Medical school should reveal financial ties

By By Sabriel Harris

By Sabriel Harris

In the fall of 2008, David Tian and two other Harvard Medical School students organized a protest against pharmaceutical giant Pfizer. After their questions to a professor regarding a drug distributed by the company were ignored, the students discovered that this professor, along with 149 other Harvard employees, were being paid by Pfizer.

The conflicts of interest snowballed from there when a Pfizer employee was found taking pictures of the protest. The reason he was there is still unknown. Pfizer has now agreed to disclose all financial ties with Harvard employees, but if this information had been readily available, this messy situation could have been avoided.

The Cleveland Clinic began making any ties it has public in February and is the only institution in the nation to do so. The clinic is one of the country’s most prominent medical research centers and is a pioneer for the safety of students and patients alike.

This move will make information that should have always been out in the open accessible. But this right will not be coming to the U in the near future8212;in fact, it is not something the U’s Office for Research Integrity and Compliance is even considering.

“We are very concerned about conflicts of interest in our researchers, but I am not convinced that making them public is going to do the job,” said Jefferey Botkin, associate vice president for Research Integrity and Compliance at the U. “We are looking for other mechanisms to fix this problem.”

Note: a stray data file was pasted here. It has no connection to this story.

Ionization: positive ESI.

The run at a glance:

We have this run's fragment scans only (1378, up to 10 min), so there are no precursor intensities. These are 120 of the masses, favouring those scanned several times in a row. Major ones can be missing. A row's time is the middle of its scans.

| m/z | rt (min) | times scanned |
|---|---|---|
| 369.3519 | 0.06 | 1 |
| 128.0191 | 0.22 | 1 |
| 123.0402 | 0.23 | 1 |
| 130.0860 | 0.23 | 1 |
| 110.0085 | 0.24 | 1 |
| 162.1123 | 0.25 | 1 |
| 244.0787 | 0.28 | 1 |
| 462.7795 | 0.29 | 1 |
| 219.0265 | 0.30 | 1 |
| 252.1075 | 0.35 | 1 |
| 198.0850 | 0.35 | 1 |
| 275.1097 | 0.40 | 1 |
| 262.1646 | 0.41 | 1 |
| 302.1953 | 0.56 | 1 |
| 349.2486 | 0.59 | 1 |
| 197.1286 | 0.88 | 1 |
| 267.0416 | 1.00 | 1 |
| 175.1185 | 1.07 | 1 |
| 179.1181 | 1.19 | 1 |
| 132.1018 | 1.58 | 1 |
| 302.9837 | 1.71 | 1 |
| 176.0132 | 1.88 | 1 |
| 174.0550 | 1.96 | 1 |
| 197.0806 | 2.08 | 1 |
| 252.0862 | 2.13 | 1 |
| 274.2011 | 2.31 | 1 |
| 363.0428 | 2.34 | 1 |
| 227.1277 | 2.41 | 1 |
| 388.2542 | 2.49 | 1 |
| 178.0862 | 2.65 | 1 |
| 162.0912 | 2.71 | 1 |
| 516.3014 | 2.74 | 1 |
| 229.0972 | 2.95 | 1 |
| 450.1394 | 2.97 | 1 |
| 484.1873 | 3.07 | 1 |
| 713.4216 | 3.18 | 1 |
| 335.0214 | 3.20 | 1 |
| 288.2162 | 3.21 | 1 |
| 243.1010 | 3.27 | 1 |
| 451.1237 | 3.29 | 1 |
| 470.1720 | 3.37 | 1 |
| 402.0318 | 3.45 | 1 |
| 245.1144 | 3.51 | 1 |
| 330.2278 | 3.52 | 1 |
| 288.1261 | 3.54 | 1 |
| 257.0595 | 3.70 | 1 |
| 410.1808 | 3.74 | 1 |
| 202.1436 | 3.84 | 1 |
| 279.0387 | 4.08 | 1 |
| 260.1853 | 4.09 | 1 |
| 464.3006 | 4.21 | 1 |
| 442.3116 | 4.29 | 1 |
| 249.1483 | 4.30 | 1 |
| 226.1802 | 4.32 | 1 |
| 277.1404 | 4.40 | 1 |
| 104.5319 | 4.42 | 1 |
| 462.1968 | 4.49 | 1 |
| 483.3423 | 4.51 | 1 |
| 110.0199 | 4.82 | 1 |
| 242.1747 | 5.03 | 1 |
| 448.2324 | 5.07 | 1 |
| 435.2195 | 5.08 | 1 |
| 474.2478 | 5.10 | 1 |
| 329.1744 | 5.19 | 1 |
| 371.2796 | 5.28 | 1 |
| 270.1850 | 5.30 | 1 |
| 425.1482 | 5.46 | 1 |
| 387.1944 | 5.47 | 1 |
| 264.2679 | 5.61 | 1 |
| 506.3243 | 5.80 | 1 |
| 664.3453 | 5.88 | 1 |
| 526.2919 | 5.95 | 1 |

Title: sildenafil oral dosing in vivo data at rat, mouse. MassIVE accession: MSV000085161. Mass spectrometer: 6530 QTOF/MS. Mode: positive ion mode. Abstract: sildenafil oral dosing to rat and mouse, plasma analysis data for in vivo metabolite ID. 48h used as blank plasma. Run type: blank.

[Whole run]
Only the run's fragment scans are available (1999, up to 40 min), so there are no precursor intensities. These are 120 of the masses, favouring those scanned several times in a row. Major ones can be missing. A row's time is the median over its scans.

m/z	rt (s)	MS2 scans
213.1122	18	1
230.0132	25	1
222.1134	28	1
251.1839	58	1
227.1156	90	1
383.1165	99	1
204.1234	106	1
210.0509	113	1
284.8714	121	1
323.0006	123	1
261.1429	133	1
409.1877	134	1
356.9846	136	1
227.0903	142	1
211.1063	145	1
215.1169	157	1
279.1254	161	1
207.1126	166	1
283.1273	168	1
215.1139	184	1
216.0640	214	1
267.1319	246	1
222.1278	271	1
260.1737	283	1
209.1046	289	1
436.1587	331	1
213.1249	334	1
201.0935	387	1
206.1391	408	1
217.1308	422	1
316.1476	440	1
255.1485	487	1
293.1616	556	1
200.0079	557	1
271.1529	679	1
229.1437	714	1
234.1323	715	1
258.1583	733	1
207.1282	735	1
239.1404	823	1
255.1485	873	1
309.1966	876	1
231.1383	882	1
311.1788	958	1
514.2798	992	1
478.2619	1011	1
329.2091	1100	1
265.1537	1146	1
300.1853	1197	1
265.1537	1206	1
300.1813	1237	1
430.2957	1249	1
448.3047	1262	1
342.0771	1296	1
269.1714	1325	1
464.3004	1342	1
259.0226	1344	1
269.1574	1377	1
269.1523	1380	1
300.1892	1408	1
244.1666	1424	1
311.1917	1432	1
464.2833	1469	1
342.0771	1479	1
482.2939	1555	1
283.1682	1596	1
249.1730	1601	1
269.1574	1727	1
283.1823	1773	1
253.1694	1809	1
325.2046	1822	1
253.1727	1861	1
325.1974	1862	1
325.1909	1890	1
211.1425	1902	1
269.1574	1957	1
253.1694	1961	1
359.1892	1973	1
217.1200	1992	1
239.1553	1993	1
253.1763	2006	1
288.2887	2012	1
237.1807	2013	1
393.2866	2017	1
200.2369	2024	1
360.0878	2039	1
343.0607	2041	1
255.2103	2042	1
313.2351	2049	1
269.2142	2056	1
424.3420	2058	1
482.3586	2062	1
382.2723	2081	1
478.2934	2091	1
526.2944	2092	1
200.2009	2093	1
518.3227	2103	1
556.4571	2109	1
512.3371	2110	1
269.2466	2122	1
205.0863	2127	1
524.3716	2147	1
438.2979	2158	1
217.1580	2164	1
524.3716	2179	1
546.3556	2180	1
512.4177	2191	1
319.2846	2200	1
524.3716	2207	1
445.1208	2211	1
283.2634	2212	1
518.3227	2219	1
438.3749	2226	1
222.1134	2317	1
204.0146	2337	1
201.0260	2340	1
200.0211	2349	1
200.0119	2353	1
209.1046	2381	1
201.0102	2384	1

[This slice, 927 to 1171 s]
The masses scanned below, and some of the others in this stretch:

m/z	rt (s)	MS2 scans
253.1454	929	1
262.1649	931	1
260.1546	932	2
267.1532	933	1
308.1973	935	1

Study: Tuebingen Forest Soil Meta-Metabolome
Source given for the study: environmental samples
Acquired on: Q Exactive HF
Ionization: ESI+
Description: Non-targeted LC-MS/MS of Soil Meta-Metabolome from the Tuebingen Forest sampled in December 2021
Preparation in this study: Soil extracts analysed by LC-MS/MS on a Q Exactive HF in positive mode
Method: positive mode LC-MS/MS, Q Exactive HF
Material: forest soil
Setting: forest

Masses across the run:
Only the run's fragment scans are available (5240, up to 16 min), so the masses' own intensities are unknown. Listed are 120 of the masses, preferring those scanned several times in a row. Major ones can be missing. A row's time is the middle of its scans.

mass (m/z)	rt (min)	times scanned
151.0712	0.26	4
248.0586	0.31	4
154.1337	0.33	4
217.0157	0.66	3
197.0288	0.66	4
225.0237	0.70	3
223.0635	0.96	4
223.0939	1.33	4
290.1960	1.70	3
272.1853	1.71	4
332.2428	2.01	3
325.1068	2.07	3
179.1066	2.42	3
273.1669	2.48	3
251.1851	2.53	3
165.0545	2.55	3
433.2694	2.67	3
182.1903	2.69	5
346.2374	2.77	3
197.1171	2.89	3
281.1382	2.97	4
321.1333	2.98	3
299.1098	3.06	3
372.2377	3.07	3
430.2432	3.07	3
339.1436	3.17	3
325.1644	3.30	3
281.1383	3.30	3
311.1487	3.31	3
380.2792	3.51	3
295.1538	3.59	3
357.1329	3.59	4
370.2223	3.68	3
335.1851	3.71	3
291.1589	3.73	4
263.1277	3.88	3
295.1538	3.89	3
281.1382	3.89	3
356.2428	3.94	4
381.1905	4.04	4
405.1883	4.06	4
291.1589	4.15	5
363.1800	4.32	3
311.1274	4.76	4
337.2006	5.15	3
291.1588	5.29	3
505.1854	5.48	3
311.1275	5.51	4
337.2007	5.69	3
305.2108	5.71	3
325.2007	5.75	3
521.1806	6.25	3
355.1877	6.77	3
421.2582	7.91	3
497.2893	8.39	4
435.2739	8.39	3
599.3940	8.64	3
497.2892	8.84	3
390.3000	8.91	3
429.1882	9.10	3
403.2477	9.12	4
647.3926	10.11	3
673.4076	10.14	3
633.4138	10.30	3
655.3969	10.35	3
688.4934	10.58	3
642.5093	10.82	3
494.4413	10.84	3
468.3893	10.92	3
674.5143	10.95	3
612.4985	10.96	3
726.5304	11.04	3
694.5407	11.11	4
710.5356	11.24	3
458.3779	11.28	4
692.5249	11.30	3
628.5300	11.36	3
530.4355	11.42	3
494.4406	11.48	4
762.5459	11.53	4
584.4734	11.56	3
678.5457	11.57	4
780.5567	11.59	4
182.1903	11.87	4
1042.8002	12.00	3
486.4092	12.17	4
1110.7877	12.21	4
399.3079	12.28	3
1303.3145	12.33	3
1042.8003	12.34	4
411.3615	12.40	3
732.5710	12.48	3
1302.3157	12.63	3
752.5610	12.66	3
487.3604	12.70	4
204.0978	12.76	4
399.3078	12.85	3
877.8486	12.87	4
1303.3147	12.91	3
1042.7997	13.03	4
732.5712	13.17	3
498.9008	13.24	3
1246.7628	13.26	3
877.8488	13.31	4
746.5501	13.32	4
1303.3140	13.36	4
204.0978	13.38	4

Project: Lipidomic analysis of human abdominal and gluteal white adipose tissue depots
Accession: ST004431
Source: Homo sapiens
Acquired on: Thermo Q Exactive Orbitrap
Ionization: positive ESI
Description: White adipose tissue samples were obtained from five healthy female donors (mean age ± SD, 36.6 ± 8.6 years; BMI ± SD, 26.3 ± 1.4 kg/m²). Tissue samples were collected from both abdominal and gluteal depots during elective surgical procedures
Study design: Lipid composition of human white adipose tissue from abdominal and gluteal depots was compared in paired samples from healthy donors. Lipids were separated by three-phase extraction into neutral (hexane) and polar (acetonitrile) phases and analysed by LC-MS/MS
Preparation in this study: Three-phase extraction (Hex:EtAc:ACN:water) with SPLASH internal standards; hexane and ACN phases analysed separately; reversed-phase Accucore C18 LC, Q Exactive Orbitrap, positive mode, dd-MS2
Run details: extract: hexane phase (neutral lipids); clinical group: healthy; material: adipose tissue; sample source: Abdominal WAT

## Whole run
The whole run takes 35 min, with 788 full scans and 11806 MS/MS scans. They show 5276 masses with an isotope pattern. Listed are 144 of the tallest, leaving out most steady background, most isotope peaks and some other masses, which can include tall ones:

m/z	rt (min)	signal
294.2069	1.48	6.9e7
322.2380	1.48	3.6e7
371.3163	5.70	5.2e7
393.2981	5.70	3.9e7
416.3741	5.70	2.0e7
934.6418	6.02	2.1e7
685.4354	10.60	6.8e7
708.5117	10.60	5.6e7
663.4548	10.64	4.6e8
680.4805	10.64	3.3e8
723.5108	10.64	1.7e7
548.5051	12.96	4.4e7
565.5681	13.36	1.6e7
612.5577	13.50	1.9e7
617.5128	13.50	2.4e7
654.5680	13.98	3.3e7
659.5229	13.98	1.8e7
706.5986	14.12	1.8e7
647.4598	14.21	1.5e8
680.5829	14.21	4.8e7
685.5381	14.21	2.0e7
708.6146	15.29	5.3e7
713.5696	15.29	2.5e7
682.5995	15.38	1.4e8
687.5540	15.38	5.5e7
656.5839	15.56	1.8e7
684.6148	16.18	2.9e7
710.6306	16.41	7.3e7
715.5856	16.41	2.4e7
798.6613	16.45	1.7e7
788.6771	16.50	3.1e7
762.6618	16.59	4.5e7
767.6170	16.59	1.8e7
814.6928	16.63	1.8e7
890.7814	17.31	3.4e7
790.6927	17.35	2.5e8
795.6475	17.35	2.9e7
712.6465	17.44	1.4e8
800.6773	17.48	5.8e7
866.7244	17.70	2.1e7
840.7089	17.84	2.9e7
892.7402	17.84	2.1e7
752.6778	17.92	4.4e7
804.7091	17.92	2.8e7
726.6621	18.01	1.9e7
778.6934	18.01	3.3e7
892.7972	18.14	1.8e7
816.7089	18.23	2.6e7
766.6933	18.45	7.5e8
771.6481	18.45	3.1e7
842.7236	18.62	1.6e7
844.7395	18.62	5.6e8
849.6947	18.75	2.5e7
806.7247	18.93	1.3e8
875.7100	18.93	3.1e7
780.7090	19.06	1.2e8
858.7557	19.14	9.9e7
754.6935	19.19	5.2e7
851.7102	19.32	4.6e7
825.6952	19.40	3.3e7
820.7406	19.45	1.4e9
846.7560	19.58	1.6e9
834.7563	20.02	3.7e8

According to the Policy for Research Misconduct in the Regulations Library of the U, “Misconduct” or “Misconduct in Research” means that “fabrication, falsification, plagiarism, or other practices that seriously deviate from those practices that are commonly accepted within the research community for proposing, conducting, or reporting research. It does not include honest error or honest difference in interpretations or judgments of data.”

This falsification happens more often than it should and it is difficult to prove. The U should join Cleveland in trying in any way possible to stem these conflicts of interest. The U is one of the most influential medical schools in the country. Everything it does is based on research, making public knowledge of financial ties critical. The U has established a century of notoriety and incredible respect for the research it has done in the medical community. It would be sad to see the U tainted by something so easily avoidable.

Biased research and withheld information can drastically interfere with the medical world, and might eventually alter treatments and diagnosis methods8212;possibly putting patients’ lives at risk. We cannot afford to allow this travesty.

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